The disappearing quantity surveyor
Where have all the Quantity Surveyors gone?!
It is no news that there is a severe skills shortage in the UK construction industry. With Brexit now becoming are reality, I am particularly interested in how the skills shortage will impact construction – and most specifically, in the availability of Quantity Surveyors and Cost Consultants to manage the inevitable growth driven by increased demand in this sector.
A cross-industry research report published in 2019 highlighted this shortage by placing Quantity Surveyors third on the list of severe shortage occupations. This means organisations experienced significant difficulty in recruitment and retention of QSes. The full report can be accessed here.
With increased building demand anticipated over the next few years, an aging demographic of the workforce and potential migration challenges post-Brexit, how is the construction industry setting out it’s stall to deal with this skill shortage?
The government’s Construction Sector Deal offers £420m for investment in new technology and tactics that will hopefully reduce both time to build and energy use in new buildings by 50%. Inevitably, this will have a small impact on skills. But when it comes to managing the numbers and supply chain, the budgets and contract agreements on construction projects (regardless of size) will still require management, the commercial relationships will still need to be maintained and the costs will still need to be managed. Without the necessary QS skills, the industry will fall in dire financial straits.
In any skills short market, where demand is higher than supply, salaries will get driven up artificially. New apprenticeship and graduate programs will not have a short-term effect, because they take time. As demand increases, the pool of available talent will start shrinking. This creates the ideal opportunity for fee-hungry recruitment sharks to charge ever-higher fees in return for ever-decreasing quality of service, candidate skills and retention.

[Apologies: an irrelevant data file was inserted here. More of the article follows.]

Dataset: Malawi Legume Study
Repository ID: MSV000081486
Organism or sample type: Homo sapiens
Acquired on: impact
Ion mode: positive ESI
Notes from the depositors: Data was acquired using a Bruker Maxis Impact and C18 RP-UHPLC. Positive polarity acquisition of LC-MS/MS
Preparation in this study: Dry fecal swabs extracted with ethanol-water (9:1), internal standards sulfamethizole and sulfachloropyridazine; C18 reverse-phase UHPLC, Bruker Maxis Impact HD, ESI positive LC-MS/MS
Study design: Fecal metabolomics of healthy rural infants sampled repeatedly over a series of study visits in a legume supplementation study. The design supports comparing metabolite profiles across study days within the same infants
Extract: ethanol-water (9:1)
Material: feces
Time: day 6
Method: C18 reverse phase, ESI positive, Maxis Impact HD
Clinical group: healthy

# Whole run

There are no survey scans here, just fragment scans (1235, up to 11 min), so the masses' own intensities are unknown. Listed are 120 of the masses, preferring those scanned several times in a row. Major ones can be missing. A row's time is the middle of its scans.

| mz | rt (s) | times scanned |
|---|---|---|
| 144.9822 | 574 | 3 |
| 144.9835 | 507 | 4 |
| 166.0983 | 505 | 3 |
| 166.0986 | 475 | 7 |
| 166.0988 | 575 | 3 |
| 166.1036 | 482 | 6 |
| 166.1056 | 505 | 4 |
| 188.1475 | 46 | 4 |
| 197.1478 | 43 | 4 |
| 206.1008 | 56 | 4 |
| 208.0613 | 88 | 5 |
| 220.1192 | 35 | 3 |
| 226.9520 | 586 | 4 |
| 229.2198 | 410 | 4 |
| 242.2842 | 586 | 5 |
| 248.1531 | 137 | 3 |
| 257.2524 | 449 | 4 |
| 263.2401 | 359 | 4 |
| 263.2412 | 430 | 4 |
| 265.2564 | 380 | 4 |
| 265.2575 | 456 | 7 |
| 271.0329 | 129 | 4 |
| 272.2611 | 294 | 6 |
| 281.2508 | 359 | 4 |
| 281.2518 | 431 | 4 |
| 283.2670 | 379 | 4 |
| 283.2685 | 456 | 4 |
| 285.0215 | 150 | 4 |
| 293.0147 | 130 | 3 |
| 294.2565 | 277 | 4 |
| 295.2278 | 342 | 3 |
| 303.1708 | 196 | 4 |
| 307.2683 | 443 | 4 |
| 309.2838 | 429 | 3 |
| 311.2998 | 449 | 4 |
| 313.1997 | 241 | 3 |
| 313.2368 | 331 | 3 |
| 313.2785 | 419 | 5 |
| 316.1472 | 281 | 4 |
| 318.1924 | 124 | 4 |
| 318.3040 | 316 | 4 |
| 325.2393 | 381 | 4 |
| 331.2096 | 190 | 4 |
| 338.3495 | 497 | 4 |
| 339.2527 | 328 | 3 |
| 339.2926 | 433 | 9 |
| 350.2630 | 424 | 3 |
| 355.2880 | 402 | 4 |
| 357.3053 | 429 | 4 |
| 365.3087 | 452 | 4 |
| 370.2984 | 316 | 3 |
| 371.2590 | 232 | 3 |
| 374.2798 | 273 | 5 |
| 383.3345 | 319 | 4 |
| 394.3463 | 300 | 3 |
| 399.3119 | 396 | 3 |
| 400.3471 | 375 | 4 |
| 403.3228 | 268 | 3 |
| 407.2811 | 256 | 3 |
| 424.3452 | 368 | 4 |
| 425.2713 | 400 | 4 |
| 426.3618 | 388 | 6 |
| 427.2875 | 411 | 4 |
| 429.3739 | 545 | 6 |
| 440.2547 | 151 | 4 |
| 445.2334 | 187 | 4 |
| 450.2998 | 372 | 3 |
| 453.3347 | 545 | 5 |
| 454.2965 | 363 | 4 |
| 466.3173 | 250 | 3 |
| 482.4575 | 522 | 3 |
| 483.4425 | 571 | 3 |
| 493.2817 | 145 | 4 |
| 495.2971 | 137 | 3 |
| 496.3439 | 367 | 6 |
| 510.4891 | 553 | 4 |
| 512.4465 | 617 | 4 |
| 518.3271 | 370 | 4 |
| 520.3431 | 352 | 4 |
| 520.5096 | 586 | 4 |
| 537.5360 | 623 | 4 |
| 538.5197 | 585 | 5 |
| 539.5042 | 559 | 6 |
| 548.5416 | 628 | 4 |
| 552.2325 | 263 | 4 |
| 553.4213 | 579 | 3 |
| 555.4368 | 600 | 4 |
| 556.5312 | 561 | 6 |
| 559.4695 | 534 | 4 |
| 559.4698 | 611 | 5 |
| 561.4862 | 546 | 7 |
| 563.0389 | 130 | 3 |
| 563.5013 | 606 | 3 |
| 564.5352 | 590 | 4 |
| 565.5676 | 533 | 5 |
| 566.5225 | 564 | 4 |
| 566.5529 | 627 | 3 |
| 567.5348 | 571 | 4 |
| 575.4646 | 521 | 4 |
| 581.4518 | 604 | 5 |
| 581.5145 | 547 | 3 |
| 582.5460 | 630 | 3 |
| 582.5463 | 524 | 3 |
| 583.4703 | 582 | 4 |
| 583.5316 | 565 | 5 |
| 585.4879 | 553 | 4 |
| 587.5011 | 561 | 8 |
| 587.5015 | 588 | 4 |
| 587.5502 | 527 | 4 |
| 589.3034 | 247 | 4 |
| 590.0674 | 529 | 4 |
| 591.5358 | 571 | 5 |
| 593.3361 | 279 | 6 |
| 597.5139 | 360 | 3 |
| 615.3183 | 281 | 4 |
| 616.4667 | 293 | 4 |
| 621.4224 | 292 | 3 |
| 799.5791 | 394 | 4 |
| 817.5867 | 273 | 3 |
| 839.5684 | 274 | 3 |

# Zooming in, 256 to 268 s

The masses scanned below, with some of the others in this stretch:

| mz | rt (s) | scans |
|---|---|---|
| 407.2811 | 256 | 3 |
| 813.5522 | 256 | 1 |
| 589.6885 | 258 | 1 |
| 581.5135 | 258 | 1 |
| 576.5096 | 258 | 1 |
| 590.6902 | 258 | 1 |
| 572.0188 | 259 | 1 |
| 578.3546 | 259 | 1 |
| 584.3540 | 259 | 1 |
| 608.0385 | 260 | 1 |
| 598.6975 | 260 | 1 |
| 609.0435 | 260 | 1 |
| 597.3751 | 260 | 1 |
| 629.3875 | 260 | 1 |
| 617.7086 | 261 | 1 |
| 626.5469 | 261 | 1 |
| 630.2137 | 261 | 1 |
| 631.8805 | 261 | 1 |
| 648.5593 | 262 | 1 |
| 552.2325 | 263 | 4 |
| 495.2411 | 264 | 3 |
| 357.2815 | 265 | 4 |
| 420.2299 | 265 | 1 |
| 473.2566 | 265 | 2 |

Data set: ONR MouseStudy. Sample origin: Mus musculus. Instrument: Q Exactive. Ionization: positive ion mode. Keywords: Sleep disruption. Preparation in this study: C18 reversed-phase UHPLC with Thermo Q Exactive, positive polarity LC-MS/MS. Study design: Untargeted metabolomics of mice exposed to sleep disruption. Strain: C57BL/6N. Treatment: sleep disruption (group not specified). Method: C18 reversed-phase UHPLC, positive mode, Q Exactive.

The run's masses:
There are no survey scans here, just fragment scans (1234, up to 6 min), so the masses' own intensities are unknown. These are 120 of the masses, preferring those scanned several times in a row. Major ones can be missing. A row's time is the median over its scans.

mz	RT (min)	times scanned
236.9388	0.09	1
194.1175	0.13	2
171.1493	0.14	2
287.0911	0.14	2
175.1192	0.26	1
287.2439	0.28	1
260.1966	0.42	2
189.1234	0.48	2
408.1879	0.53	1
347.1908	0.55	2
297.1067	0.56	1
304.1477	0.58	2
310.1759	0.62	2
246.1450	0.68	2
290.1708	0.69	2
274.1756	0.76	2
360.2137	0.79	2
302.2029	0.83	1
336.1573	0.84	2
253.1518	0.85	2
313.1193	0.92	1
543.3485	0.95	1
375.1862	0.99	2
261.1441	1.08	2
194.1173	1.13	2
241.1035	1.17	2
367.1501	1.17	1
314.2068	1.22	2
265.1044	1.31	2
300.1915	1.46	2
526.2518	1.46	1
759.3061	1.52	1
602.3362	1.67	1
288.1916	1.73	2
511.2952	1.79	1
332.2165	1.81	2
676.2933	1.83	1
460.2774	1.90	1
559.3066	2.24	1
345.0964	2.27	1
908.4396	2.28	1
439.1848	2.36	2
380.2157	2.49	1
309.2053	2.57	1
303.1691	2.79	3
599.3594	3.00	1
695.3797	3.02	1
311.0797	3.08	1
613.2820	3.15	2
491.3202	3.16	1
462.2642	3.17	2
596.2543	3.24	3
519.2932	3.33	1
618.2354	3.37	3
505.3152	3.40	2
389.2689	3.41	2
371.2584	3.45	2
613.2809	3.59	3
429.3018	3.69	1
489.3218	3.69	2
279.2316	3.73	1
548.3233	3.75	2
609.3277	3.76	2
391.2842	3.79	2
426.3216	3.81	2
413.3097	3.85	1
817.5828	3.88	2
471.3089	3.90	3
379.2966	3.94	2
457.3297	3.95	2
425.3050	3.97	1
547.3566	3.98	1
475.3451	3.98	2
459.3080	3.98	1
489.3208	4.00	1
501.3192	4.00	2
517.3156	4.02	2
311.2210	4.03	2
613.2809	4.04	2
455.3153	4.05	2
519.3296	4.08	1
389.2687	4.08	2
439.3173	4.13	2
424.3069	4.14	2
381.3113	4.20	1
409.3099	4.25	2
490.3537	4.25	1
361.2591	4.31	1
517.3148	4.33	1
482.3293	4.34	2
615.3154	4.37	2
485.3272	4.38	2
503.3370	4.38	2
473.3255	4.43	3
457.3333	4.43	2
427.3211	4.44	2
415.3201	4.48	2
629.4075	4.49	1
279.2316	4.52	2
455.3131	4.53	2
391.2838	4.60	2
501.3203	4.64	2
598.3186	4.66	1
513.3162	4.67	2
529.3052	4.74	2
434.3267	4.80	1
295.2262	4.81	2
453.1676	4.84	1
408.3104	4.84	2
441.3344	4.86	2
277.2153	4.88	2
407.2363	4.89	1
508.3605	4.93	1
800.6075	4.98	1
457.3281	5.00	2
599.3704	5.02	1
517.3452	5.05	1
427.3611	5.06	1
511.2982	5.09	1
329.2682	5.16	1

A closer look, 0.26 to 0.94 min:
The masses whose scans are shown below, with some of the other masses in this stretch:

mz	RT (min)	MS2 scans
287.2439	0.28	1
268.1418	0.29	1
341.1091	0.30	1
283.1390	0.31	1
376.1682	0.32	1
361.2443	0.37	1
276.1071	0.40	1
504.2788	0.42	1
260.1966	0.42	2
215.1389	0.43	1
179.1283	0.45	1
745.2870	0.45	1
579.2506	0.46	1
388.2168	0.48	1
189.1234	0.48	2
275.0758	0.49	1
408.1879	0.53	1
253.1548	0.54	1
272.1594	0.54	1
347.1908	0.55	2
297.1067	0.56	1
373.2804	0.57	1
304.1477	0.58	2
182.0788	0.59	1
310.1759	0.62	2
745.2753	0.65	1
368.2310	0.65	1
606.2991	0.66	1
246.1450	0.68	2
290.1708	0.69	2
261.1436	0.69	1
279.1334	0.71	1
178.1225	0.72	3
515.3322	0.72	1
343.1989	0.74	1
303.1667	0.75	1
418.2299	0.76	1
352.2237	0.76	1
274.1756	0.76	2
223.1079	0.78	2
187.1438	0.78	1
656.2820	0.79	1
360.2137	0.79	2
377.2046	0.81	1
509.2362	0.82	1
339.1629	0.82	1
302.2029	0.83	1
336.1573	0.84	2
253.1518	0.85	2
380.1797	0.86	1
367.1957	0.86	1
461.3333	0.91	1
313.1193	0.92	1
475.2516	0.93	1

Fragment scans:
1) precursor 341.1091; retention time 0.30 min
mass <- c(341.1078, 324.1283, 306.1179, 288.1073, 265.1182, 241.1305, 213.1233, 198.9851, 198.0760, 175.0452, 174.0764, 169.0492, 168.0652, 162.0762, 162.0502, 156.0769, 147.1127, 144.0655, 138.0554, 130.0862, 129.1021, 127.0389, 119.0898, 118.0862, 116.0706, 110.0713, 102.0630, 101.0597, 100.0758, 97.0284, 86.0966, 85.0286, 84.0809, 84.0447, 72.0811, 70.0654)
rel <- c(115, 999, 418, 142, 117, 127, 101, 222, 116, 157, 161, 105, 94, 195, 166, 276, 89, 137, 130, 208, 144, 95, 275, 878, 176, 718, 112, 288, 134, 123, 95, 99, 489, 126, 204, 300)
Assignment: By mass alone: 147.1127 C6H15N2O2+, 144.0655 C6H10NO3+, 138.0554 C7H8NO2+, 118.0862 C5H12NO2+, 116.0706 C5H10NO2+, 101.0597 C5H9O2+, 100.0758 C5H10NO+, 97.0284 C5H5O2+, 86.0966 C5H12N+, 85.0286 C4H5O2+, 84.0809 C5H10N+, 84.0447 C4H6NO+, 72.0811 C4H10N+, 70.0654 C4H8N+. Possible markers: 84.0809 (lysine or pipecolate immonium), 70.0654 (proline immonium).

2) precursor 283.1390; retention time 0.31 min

In the last recession, exactly the same scenario, alongside greater access to technology and a need to manage exasperating recruitment costs, gave rise to the in-house recruiter. But in a market which is ever-tightening, I feel that there is a limit to how well internal recruiters can service skills-short sectors. This is due to their generalist focus aimed at resourcing across all roles in the organisation, as well as a general tendency to be more passive in actively generating candidate networks in skills-challenged verticals.
When skills are at a premium, the importance of trust, managed costs and knowledgeable recruiters with experience and integrity cannot be emphasised. Retention after recruitment is a metric very rarely tracked by recruiters (Internal or external) and HR departments. I believe that this (specifically, the length of time a recruit stays after with a business) is the true measure of a successful placement. This is where true ROI of the cost of hire can be calculated. Retention, rather than attraction, is also the place were employment spend is most effective.
As I look at the CVs of Quantity Surveyors currently active in the market, I see more jobs in less time. This is a real sign of a skills-short market, and the silent impact of shorter retention on long-term employment costs. They are disappearing at a rate of knots – not off the planet, but to other employers.
For more information on how I can help your business manage costs by recruiting differently yet effectively in this tight market, please do get in touch. I have been doing this for 30 years. I know I can help!